Lifting the veil on conflict, culture and politics
U.S. frustration with Europe’s unwillingness or inability to commit resources to Afghanistan, both in terms of men and materiel, appears to have boiled over. Last week U.S. Defence Secretary Robert Gates said in a speech at the National Defense University in Washington that public and political opposition to the military was so great in Europe it was affecting NATO operations in Afghanistan. The alliance desperately needed combat helicopters and cargo planes, but years of successive cutbacks in defence funding by European nations had left it unable to rise to the challenge.
”The demilitarization of Europe — where large swaths of the general public and political class are averse to military force and the risks that go with it — has gone from a blessing in the 20th century to an impediment to achieving real security and lasting peace in the 21st,” he said, addressing military officers from many of NATO’s 28 member countries at the defense university.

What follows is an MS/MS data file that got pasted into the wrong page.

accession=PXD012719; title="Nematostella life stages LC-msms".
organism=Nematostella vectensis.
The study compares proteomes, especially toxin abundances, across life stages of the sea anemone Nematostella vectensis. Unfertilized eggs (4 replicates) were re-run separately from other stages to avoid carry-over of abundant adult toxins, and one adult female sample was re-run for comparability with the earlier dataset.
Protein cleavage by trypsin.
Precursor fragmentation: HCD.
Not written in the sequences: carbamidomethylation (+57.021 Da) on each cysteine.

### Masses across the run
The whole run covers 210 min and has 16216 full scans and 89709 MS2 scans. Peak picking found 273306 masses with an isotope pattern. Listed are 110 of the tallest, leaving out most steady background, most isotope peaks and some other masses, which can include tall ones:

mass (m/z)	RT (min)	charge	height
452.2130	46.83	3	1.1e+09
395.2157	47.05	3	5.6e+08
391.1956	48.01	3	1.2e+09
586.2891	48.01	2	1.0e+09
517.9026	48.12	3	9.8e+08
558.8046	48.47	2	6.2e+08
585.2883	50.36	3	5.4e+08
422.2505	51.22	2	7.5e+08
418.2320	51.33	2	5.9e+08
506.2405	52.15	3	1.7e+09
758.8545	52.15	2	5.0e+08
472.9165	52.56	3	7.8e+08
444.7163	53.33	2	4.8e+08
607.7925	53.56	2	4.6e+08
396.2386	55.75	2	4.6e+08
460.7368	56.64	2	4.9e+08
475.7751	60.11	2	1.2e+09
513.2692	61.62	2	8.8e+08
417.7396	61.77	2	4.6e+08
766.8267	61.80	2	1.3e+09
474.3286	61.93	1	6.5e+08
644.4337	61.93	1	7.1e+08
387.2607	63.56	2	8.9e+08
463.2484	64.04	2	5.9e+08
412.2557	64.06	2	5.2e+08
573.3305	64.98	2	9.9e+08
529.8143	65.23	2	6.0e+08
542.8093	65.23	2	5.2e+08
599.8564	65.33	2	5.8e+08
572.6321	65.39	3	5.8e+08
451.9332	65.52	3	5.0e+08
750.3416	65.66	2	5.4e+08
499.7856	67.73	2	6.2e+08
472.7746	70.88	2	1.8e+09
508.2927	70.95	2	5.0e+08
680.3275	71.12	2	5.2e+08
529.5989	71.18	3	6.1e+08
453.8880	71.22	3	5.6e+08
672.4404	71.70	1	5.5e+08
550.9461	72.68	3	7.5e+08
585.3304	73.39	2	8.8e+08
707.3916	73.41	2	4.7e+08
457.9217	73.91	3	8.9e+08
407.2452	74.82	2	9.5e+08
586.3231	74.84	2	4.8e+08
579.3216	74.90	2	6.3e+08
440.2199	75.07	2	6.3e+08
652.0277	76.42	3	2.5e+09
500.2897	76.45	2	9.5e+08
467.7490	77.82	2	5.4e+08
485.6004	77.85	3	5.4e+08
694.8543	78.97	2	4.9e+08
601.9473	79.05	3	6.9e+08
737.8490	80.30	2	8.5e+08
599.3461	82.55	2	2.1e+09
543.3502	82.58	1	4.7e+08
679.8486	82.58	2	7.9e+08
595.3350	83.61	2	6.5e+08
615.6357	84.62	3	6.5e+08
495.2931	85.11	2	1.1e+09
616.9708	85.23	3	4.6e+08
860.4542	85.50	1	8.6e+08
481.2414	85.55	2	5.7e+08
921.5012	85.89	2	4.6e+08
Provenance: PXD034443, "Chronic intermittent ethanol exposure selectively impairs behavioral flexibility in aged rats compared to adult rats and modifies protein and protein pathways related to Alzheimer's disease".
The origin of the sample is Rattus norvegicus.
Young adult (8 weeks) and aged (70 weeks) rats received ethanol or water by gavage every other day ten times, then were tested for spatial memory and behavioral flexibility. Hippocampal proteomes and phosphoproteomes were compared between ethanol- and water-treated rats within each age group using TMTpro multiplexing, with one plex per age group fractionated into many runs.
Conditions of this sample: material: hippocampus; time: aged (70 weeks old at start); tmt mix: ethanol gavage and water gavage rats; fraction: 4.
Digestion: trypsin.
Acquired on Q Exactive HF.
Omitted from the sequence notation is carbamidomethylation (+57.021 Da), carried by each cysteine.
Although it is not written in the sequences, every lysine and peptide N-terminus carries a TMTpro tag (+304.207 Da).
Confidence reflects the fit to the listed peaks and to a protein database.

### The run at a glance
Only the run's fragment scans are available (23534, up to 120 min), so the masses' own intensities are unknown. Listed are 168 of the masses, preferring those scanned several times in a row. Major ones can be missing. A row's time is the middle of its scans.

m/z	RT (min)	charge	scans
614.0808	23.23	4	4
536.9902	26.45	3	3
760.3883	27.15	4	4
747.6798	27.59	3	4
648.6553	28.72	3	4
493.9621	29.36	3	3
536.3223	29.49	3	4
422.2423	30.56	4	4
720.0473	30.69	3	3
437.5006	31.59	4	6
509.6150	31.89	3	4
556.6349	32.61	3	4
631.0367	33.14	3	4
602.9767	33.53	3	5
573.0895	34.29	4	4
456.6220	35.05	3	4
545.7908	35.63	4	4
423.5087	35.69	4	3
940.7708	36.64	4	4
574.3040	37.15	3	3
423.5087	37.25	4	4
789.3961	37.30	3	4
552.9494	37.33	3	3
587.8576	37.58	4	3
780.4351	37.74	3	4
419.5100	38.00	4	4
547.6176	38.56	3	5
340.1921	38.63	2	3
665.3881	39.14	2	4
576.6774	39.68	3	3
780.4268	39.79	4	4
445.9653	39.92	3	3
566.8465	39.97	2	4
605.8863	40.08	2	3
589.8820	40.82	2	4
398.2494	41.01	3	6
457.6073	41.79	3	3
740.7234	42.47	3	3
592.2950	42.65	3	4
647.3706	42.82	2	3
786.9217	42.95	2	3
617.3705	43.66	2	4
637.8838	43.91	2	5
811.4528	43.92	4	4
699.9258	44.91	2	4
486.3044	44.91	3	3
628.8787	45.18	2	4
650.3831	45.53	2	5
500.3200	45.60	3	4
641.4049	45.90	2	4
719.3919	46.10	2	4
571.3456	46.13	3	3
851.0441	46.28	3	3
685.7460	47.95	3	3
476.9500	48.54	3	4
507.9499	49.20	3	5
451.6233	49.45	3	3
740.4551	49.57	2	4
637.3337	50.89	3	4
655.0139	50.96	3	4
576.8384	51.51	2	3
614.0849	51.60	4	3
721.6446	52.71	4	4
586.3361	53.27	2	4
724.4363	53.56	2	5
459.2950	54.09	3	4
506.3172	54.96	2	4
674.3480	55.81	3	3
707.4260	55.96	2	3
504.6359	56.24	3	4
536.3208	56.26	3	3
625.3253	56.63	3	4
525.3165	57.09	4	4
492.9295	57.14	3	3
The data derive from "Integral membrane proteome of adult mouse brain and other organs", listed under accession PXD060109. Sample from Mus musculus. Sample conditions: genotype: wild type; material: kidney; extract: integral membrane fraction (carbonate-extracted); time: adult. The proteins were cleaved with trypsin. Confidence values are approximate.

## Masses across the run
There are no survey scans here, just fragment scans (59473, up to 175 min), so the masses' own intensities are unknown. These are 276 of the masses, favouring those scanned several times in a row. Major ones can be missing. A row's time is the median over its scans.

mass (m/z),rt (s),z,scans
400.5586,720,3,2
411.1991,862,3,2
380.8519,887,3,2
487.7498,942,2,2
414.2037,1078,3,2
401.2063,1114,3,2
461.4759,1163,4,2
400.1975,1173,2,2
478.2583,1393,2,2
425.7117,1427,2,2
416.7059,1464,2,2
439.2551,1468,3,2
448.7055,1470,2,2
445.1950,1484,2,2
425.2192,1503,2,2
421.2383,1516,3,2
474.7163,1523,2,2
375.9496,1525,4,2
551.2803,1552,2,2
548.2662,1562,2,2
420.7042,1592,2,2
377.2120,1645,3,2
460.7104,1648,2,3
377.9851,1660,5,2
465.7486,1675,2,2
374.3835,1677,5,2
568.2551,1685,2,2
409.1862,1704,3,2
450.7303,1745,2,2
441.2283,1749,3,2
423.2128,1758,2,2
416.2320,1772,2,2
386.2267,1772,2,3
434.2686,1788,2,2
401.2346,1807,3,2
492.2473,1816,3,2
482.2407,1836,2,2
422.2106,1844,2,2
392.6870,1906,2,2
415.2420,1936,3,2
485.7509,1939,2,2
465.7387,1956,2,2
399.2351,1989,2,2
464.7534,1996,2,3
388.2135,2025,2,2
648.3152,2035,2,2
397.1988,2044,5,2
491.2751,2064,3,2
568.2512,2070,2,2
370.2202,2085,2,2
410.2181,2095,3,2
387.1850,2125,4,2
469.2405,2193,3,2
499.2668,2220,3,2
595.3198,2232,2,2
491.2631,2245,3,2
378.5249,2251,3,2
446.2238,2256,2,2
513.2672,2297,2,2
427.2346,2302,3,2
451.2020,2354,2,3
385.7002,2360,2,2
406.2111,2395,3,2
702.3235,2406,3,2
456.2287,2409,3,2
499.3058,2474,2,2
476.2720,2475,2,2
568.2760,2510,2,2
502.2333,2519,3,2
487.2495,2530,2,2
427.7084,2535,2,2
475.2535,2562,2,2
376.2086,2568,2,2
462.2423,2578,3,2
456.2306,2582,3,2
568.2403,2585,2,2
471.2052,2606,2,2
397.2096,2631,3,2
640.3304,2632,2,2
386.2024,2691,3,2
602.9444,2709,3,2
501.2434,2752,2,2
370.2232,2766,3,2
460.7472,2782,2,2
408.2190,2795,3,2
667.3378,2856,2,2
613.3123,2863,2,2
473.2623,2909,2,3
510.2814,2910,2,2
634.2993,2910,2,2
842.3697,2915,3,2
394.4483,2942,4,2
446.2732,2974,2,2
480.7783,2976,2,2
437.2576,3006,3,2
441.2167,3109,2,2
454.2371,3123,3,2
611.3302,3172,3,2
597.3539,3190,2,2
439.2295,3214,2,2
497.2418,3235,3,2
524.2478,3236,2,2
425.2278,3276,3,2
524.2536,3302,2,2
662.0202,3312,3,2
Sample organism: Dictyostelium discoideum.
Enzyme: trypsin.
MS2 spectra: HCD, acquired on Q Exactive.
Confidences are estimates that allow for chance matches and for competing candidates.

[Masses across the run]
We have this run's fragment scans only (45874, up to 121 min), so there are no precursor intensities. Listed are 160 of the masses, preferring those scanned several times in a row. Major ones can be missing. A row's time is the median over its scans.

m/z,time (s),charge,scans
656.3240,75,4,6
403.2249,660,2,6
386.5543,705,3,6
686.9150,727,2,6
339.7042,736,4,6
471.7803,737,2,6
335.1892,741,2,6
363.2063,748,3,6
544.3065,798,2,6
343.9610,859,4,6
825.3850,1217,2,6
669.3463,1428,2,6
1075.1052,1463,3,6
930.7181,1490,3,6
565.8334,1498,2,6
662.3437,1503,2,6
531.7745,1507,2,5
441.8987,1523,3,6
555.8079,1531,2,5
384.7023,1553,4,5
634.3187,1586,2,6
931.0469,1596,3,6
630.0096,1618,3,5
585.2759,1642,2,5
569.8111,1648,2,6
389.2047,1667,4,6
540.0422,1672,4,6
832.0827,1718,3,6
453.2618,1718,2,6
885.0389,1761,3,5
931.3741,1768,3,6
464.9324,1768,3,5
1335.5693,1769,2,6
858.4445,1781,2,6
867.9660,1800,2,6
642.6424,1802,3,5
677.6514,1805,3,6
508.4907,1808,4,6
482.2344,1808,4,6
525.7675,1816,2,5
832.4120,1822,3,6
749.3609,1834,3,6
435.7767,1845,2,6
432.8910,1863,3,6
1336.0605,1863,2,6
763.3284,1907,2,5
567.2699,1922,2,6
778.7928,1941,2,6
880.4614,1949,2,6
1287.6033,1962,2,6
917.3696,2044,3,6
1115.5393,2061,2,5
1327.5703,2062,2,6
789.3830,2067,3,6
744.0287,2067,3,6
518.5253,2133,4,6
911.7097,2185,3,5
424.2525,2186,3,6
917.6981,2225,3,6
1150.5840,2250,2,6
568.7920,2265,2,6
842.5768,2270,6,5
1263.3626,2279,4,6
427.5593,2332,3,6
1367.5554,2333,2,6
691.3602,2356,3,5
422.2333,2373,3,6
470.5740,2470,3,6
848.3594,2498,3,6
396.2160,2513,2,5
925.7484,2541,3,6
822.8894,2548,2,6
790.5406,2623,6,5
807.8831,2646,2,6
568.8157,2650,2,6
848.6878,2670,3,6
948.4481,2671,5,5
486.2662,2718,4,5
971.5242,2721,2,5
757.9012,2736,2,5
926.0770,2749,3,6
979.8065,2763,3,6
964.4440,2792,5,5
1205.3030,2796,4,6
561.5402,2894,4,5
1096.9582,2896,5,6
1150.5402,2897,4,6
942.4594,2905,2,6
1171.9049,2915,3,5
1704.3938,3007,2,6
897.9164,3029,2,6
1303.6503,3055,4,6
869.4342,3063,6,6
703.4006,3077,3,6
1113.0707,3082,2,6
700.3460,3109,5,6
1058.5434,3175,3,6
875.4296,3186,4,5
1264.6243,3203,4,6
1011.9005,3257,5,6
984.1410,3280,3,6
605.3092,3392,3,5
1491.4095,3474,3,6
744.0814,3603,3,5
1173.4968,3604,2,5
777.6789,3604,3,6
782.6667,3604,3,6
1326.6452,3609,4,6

If Europe were seen to be weak, it could provide a “temptation to miscalculation and aggression” by hostile powers, Gates said in the sharpest criticism yet of its ally. The message was that ”pacifist” Europe had to pull its weight, realise that even if its borders were safe there were threats further afield, and bolster its defences. So far only five out of 28 member nations of NATO had reached an established target of increasing defence spending to 2 percent of gross domestic product. The United States, by contrast, spends 4 percent of its GDP on the military.